Saturday, November 21, 2009

I am thankful that my students are good at chess.

Five 318 students tied for first in the open section of the CIS tournament at Frederick Douglas Academy today: Randy Rivera, Jehron Bryant, James Black, Myles Foster and Danny Feng. Rawn Prowell and Alexis Paredes tied for 6th-7th with 3.5/4.


This was on the teacher's desk in the classroom where I was analyzing games. Fewer FAILURES!


Super TD (and former 318 student) Marta Szulc


Quiz Positions

?? - Xonatia Lee
1. Can black play 13...e5?

Pobo Efekoro - Simon
2. Black played 11...exf4. What's wrong with this?

Otto Schatz - Vincent
3. Which is better: 7. Nc3 or 7. 0-0?

???- Vaughn Soso

4. It doesn't seem like white should be winning, but he is. white to move.


Malik Perry -- Sebastian Dabrowski

5. black to move

??- Pobo

6. black to move. the first move isn't that hard to guess, but the supporting variations are pretty.


Joel Ogunremi - Randy Contreras
7. Joel was expecting 18....0-0, but instead his opponent played 18.... f6. What's white's best response?

8. An endgame study from Joel Yoffie. white to move

photos!!
(answers below photos)

Shawn Swindell

Vaughn Soso

Sebastian Dabrowski


Ronavia McMillian

Myles Foster

Kenneth Martin

Emmanuel Ogunremi and Matthew Kluska

Emmanuel is a very expressive child. He's also 1300! and 8!



David Kim

Danny Feng has won five straight Chess in the Schools tournaments with a perfect score (20-0). Today he won a completely totally laughably drawn opposite color bishop endgame through sheer force of will. Danny comes up to me after the last round and meets my eyes and says "twenty." It was awesome.


Jehron Bryant also went 4-0


Edgar Zambria

Anita Maksimiuk


answers

1) 13... e5? loses to 14. dxe5 Bxe5 15. Nxe5 Rxe5 16. Qxe5 Qxe5 17. Rd8#

2) 11....exf4 loses because 12. Bxf4 attacks the queen and if it moves Qd4 then 13. Nb6 is checkmate:





3) 7. 0-0 is much better, since 7. Nc3 loses to 7...Nxc3 8. bxc3 Bxc4. White can't try to make in between moves, because 8. Qxd8 Rxd8 9. Bxe6? loses to 9... Rd1#!



4) Vaughn's opponent played 1. Rg6!

5) Sebastian played 17...Nxd4 18. cxd4 Qxd4+ 19. Kh1 Qxd3, winning two pawns.
6) Black should play 12... Nd3+ and now two variations:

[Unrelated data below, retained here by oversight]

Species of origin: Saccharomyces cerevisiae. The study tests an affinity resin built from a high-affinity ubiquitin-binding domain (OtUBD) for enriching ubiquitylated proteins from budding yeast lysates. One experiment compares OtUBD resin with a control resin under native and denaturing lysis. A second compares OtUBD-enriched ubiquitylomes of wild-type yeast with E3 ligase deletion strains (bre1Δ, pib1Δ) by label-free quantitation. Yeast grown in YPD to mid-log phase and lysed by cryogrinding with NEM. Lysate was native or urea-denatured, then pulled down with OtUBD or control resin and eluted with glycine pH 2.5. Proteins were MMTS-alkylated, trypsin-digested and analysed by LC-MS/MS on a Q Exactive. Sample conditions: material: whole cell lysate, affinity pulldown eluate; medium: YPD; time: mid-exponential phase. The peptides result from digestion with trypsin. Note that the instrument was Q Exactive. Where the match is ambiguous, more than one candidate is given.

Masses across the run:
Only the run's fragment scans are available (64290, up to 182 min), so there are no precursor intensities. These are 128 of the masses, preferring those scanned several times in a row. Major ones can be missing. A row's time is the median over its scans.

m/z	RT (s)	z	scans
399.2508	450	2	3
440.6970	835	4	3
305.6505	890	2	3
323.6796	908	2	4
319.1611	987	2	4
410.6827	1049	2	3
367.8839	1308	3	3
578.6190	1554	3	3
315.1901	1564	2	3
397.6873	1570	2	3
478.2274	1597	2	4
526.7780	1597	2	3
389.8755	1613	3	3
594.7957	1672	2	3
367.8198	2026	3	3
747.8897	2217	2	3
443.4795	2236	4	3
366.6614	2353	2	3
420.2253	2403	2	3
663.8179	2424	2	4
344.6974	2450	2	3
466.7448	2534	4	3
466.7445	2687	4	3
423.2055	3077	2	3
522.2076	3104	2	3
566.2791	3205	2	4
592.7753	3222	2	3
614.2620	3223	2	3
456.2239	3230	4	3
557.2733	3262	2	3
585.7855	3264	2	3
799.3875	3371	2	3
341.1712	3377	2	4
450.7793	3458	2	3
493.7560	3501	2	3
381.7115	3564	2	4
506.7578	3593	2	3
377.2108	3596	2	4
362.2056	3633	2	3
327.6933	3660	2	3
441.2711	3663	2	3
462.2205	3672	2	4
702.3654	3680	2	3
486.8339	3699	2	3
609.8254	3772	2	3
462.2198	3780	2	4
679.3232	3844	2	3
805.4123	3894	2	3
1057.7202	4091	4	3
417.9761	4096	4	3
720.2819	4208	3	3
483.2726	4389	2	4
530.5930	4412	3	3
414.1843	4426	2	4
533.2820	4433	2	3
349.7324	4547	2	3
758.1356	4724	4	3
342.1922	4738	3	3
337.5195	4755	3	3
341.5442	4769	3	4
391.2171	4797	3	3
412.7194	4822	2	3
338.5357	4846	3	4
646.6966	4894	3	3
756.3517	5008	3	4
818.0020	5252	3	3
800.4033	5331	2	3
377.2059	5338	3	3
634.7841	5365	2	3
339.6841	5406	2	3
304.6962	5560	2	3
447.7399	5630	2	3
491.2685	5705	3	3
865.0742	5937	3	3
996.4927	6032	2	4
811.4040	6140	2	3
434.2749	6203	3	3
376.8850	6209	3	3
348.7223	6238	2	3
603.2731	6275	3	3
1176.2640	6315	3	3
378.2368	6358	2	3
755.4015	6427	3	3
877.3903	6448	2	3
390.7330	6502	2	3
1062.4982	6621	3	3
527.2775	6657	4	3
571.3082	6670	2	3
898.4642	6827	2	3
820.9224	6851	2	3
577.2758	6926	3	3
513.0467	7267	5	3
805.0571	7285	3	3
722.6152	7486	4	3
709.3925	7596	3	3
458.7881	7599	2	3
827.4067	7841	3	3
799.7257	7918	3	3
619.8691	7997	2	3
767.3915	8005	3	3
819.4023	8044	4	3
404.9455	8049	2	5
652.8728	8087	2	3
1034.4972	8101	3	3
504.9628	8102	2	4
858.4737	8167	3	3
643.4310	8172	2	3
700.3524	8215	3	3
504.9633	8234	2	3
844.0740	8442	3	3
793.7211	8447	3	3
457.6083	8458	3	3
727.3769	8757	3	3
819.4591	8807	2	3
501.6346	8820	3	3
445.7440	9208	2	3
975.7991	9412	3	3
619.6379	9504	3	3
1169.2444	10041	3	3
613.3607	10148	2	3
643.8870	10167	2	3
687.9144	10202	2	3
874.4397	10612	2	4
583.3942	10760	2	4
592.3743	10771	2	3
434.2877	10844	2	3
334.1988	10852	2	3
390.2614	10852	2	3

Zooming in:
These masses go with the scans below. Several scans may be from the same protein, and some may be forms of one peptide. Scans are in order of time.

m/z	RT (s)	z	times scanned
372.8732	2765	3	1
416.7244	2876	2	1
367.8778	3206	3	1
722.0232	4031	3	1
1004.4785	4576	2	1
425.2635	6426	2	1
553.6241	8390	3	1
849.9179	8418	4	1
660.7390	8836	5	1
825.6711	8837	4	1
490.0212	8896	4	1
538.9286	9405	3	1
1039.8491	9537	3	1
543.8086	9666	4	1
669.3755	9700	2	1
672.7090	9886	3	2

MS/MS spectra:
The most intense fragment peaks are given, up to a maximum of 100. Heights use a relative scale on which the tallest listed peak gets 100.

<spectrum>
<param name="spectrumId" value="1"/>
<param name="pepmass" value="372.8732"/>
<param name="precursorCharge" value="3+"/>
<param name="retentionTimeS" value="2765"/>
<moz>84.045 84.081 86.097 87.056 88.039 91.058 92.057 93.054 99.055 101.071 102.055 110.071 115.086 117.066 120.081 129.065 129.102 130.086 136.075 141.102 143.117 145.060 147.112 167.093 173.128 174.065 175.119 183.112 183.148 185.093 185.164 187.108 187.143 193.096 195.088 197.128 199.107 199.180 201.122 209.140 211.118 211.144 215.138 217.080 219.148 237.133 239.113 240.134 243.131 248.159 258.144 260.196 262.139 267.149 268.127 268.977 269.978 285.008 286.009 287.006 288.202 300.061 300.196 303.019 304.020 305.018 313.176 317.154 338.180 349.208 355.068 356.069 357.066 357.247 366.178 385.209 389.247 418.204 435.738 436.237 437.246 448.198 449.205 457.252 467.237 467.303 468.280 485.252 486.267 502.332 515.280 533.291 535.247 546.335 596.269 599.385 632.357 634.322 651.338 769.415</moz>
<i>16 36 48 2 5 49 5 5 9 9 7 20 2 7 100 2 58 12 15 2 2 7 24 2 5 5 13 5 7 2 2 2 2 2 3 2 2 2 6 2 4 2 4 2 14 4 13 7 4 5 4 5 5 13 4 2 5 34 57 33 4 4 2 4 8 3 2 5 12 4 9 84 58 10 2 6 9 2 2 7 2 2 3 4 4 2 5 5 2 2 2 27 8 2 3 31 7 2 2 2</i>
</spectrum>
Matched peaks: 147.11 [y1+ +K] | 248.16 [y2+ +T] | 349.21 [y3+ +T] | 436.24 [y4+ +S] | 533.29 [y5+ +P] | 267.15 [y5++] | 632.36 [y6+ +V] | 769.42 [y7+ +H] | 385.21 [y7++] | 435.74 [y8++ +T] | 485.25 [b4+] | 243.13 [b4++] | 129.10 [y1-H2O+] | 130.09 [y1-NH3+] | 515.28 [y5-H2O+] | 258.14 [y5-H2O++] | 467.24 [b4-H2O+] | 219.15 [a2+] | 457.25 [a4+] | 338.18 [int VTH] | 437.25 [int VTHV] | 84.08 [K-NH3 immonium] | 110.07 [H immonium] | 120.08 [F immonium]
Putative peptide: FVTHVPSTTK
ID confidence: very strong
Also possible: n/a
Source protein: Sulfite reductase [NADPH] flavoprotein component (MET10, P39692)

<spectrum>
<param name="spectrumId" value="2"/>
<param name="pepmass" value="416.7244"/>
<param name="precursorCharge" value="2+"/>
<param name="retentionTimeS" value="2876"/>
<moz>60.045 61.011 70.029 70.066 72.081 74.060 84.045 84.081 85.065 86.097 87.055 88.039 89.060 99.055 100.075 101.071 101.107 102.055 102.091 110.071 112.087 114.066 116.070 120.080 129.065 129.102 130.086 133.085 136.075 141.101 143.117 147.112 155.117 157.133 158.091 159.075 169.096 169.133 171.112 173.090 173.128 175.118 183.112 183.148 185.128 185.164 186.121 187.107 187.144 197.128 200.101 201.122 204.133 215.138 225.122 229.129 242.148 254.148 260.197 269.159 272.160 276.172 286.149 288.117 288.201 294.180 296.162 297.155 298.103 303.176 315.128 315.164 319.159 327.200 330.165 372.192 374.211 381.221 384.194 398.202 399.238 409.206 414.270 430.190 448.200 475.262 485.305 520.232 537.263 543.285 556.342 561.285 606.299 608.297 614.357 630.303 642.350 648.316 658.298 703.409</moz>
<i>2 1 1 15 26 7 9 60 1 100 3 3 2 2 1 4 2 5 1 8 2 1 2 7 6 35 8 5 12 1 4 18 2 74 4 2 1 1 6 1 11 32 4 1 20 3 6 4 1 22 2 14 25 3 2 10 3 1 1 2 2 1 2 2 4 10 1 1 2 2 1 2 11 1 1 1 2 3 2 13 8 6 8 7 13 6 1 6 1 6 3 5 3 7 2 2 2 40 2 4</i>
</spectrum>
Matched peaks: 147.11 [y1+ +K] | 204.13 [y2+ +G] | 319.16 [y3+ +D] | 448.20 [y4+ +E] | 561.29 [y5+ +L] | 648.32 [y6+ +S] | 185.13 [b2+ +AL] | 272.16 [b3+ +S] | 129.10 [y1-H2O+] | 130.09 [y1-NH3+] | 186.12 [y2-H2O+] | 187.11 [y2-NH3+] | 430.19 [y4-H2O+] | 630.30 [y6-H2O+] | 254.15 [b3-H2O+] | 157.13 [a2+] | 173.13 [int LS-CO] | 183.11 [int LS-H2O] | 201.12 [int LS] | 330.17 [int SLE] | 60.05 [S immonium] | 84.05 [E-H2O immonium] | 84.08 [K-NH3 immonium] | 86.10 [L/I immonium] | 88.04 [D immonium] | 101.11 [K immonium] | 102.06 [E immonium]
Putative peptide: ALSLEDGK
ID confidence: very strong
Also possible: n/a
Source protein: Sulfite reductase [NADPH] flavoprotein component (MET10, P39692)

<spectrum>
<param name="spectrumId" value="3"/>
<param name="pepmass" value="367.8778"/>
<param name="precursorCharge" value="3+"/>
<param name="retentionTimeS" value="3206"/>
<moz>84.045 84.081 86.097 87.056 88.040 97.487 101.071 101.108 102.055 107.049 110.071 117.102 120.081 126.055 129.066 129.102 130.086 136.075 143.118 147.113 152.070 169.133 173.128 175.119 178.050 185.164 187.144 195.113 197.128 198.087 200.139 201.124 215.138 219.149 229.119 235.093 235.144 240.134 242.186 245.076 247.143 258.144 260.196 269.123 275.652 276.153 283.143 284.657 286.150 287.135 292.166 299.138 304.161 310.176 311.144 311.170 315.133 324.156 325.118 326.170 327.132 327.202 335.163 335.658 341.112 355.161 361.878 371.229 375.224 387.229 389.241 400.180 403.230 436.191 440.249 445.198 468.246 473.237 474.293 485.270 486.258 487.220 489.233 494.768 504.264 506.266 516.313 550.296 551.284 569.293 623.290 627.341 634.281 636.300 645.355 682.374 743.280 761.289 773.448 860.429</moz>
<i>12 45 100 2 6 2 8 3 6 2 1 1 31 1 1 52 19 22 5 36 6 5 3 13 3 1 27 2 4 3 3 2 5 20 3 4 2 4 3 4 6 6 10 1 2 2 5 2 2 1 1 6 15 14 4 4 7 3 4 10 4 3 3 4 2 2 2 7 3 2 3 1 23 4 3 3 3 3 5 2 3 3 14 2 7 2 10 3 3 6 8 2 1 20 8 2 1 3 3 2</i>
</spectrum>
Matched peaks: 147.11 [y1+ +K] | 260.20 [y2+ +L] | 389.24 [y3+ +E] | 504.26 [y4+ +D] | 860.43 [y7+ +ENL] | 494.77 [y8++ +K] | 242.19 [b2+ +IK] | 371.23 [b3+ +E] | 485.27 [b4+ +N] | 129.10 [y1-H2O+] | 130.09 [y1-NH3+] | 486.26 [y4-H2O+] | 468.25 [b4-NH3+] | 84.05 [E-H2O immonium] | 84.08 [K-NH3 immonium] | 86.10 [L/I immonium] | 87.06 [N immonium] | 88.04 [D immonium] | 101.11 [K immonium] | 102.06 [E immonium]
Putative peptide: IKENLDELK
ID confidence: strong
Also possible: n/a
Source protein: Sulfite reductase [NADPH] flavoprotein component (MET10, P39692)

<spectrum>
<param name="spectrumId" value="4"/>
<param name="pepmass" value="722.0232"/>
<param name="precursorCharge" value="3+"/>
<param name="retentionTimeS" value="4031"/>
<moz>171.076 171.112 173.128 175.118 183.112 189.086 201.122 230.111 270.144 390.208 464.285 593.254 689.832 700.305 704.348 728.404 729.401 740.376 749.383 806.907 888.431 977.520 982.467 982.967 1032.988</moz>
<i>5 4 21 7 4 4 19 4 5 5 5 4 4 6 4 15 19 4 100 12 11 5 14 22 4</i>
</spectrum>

13. Kf1 Qd4 threatens Qxf2# and Qxa1.
13. Ke2 Qd4 14. Bxb4 O-O-O (D)


black threatens 15... Qxf2#

If 15. Qf1 Nxb4 with two mate threats: 16... Qd3+ 17. Ke1 Nc2# and 16... Qe5+ 17. Be4 Qxe4#
Or if 15. Rf1 Nf4+ 16. Ke1 Qe5+ 17. Qe2 Qxe2+ 18. Bxe2 Nxg2#

7) 2... f6 3. exf6 Bxf6 4. Bc5 Qd7 5. Qh5+ g6 (5... Qf7 6. Rae1+) 6. Qe2+ *

8) 1. Nf4+ Rxf4 2. Bd7 and there is no way for the rook to get back to guard the pawn.

more photos

11 comments:

Ron Young said...

So when do we get to hear about the dumbass. I don't even care if he's talented.

Anonymous said...

Your students are good at chess but less accomplished at hairsytling (re funky pencil hairstyle of Ms. Szulc)! :)

anjiaoshi said...

That pencil headdress is made of 100 percent pure awesome.

Anonymous said...

Is that funky pencil headdress in honor of Native Americans headdresses or turkeys?

Elizabeth Vicary said...
This comment has been removed by the author.
Elizabeth Vicary said...

You have to keep in mind that when you are directing a scholastic tournament of 400 kids, someone asks you for a pencil twice every minute.

Anonymous said...

Ah.

Anonymous said...

Lizzy, the expressions in your pictures are priceless. You are the Catherine Jaeg of scholastic chess! (For the reader, Catherine Jaeg is a French photographer who in the late 80's and early 90's photographed world class chess players at international tournaments. A book of many of her excellent black-and-white photographs were published in a book in the 1990's - I can't remember the name, unfortunately.)

Anonymous said...

I did some checking; I believe the Catherine Jaeg book is titled "Black and White Passion" and was published in 1990 or the early 90's.

Elizabeth Vicary said...

thank you, anon 11:09!
I wrote the story for you, Ron!

Anonymous said...

Is Marta single?